I had my glucose tolerance test today.
The glucose tolerance test is a medical test in which glucose is given and blood samples taken afterwards to determine how quickly it is cleared from the blood.
I got to the surgery at 7.30am and the lovely nurse took some blood.
Then I had to drink a bottle of lime flavoured glucose syrup which would have been okay if mixed half and half with vodka or gin, but which on its own was rather sickly. I did feel quite nauseous after drinking it all.
Then I had to sit still in the waiting room for one hour when more blood was taken, then a second hour when the final blood was taken.
So I set myself up in the furtherest corner from the door with a folder of work and my laptop.
Time passed quite swiftly and I got quite a lot of work done in those 2 hours, but I also noticed some things I never would otherwise.
I suppose that most people in the waiting room are there for 10 – 15 minutes at most and we usually pick up a magazine that we’d never actually purchase and look at the latest pics of stars without make-up. until someone calls our name.
But sitting there for 2 hours you notice the other people.
Most are anxious, some are scared.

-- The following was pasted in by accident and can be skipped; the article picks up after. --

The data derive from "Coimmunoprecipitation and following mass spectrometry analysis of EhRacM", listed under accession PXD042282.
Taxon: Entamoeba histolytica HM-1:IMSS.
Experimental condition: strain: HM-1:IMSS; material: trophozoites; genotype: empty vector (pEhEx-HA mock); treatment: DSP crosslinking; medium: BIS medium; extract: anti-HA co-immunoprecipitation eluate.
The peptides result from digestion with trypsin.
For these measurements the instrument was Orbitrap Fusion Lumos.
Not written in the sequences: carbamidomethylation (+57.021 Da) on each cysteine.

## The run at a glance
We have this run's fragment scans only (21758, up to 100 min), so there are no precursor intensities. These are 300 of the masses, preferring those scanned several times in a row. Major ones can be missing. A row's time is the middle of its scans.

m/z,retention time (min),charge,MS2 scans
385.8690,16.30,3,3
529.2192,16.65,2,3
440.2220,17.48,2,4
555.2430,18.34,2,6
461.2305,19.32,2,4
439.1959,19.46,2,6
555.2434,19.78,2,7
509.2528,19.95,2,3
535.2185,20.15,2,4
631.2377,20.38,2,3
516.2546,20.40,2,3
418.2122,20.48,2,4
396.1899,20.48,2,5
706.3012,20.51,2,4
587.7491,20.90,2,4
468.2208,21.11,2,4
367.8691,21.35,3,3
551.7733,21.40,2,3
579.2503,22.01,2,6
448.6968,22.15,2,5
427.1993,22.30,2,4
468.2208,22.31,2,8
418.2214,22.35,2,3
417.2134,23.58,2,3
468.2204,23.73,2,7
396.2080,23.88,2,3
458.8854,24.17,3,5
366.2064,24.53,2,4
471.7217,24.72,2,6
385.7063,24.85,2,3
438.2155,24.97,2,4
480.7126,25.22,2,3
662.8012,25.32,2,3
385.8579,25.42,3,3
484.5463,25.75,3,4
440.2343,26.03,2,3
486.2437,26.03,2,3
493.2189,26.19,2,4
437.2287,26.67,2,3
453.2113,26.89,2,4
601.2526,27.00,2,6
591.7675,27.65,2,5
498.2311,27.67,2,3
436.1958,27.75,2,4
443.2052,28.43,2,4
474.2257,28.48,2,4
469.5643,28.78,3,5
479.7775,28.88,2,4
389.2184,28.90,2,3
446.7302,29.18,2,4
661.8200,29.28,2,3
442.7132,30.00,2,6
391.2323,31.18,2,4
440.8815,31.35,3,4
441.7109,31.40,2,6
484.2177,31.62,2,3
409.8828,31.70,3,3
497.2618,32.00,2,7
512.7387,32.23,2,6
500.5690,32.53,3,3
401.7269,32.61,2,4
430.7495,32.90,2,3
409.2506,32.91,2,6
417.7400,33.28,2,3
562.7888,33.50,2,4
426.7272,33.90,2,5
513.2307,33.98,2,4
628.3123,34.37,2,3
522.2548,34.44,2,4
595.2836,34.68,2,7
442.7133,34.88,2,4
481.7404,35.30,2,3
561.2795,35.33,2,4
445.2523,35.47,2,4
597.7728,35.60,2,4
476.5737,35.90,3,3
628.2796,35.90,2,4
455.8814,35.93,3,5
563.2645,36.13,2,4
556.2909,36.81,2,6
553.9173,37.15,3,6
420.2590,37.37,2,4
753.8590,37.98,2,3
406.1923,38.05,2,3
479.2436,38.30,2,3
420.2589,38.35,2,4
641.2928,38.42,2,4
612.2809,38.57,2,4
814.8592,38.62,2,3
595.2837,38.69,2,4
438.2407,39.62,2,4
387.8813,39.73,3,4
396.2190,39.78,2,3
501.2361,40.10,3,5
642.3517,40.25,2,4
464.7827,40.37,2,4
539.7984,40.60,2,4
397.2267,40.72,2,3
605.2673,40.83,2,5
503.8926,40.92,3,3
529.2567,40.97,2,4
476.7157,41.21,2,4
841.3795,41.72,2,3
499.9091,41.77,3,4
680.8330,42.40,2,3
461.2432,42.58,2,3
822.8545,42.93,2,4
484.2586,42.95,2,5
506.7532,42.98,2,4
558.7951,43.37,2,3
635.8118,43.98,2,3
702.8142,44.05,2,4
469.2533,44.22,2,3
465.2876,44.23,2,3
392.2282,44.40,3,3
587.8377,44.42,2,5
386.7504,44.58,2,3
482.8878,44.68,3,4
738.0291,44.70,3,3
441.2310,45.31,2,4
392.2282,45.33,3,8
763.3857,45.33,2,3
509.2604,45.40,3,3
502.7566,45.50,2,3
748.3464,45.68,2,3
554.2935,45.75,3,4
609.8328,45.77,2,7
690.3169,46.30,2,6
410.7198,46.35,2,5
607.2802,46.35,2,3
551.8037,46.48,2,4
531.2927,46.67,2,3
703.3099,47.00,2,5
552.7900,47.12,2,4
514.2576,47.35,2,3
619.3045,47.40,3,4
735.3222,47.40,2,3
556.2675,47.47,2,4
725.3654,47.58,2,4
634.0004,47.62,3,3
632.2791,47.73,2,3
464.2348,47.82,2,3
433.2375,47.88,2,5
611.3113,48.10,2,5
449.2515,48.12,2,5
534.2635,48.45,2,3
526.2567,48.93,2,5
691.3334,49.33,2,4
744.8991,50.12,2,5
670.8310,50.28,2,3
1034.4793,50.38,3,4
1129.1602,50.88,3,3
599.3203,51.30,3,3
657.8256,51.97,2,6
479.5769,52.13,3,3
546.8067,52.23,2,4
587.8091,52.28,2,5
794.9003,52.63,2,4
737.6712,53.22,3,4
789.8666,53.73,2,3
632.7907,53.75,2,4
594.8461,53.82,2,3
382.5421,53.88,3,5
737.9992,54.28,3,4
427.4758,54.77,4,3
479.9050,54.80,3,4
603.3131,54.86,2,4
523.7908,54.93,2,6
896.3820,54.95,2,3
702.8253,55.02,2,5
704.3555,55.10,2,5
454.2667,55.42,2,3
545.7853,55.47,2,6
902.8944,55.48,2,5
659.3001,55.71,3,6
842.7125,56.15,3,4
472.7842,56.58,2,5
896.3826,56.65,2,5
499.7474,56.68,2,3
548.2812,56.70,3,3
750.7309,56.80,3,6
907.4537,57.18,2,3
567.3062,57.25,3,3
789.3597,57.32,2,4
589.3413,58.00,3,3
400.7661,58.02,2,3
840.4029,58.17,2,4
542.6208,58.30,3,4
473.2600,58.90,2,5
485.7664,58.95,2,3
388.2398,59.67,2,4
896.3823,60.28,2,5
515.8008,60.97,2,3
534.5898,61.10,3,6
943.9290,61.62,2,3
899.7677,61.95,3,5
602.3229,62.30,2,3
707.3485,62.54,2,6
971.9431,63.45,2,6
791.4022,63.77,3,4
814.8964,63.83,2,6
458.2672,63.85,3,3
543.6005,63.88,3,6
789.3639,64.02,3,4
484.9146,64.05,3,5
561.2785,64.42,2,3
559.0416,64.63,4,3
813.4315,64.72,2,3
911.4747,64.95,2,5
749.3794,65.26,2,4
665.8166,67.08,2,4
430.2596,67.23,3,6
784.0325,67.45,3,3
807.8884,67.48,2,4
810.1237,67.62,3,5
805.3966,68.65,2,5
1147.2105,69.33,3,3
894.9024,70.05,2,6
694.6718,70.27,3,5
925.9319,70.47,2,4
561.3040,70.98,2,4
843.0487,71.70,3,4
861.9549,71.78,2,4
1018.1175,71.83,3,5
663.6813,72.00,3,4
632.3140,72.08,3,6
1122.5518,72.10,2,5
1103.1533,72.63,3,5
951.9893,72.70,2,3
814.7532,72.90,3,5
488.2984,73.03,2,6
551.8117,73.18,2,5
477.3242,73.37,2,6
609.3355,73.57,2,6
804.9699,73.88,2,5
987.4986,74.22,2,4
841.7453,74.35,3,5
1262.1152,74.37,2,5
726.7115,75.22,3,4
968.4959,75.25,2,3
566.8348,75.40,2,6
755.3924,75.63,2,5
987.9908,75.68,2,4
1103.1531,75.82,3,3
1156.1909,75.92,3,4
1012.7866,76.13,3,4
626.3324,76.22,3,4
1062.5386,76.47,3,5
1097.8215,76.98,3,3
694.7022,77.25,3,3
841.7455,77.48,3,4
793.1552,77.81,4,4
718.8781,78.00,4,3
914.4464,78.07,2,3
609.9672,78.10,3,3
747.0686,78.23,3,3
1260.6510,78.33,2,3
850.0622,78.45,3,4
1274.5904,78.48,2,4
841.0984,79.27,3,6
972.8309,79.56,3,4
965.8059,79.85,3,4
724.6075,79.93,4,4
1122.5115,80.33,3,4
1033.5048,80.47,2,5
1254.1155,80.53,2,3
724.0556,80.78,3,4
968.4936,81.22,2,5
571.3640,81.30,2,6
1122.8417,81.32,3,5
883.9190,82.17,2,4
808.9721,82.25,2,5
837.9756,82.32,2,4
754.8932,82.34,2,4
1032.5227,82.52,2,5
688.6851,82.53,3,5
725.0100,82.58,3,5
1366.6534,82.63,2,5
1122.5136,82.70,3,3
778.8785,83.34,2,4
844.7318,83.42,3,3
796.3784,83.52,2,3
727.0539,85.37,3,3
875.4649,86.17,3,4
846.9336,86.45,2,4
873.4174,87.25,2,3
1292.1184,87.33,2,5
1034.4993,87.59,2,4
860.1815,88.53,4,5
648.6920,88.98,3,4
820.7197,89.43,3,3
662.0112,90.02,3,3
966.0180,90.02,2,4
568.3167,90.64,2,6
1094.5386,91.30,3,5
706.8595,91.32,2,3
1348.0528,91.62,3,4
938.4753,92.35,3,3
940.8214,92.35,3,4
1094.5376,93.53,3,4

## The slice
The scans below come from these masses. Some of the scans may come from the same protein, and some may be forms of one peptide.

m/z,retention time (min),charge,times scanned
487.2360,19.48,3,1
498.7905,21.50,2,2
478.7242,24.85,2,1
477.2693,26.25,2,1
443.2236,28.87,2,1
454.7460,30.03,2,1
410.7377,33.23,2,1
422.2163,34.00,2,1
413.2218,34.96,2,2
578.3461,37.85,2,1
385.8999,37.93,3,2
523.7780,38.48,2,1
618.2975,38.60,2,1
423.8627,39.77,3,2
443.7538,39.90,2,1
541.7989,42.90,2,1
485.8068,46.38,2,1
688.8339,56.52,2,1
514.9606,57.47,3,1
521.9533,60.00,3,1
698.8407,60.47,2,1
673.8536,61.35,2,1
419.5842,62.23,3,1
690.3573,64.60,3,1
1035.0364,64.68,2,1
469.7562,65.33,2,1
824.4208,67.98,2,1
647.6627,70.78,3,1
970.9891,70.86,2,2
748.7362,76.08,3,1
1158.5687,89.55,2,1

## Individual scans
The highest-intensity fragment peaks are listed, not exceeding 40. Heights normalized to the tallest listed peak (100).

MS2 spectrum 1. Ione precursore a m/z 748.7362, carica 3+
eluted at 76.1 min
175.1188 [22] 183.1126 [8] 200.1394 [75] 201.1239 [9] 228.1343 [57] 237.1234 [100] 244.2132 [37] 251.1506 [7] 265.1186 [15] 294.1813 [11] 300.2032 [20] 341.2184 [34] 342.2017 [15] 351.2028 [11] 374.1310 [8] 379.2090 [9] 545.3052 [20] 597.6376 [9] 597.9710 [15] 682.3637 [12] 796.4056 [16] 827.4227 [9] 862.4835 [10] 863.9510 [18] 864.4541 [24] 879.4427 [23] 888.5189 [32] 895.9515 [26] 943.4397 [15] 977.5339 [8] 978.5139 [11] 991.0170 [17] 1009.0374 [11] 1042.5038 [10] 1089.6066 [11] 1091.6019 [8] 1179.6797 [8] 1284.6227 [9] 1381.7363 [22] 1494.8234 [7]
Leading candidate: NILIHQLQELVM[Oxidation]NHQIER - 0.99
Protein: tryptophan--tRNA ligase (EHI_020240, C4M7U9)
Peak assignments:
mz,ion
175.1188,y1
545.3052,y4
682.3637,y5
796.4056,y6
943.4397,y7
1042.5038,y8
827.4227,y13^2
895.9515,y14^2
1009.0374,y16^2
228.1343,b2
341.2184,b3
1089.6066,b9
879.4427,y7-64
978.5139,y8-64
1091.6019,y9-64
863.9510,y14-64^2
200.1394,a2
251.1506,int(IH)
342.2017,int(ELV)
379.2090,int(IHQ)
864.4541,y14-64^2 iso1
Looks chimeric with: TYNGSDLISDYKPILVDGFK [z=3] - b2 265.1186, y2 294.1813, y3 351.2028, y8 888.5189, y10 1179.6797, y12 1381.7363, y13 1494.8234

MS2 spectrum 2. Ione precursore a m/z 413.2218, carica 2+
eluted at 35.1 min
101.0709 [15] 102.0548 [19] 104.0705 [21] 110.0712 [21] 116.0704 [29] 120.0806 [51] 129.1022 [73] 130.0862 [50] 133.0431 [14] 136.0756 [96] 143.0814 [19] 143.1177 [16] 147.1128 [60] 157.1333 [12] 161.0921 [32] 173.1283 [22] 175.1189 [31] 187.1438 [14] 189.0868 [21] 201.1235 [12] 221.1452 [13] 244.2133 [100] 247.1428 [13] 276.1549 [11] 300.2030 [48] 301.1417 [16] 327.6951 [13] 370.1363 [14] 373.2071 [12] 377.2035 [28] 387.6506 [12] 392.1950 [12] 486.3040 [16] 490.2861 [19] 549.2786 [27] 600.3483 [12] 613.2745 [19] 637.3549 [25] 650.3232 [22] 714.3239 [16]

I saw a young boy with his arm in a very dirty and well decorated cast who was grinning bravely as his older sister teased him about the saw the doctor would use to remove it. I wished his mum had been reassuring him instead of filling out forms at the reception desk.
I saw a young woman in her twenties, so pale and shaky as she approached the desk to say she was here to discuss her results – and so bubbly and cheerful when she was leaving. I wished she had had someone with her to hold her hand and absorb her fears.
I saw an elderly man, dressed to the nines for his trip to the doctors, sit upright and expectant and smiling hopefully at everyone who went past. I hoped the doctor’s visit wasn’t his only social outlet for the week … or month.
I saw an exhausted young mum with dark purple circles around her eyes trying to calm a colicky baby who had an ear-spitting scream which her toddler attempted to destroy the notice board and scattered foot-piercing drawing pins all over the floor. I hoped she wasn’t all alone, coping with her bundles of joy.
Each person I saw was there because they were worried.; some with good cause, but most with none.
But I realised that although these are just tiny snapshots of the lives of strangers, they are situations and emotions we can all relate to.
These people all had fears.
Do we think of the ministry of healing as helping people in their times of fear?
Is this my lesson for today?
Help me to see when others are scared
and to be brave enough myself
to hold out a hand
of comfort and solidarity
for a worry shared
really is a worry halved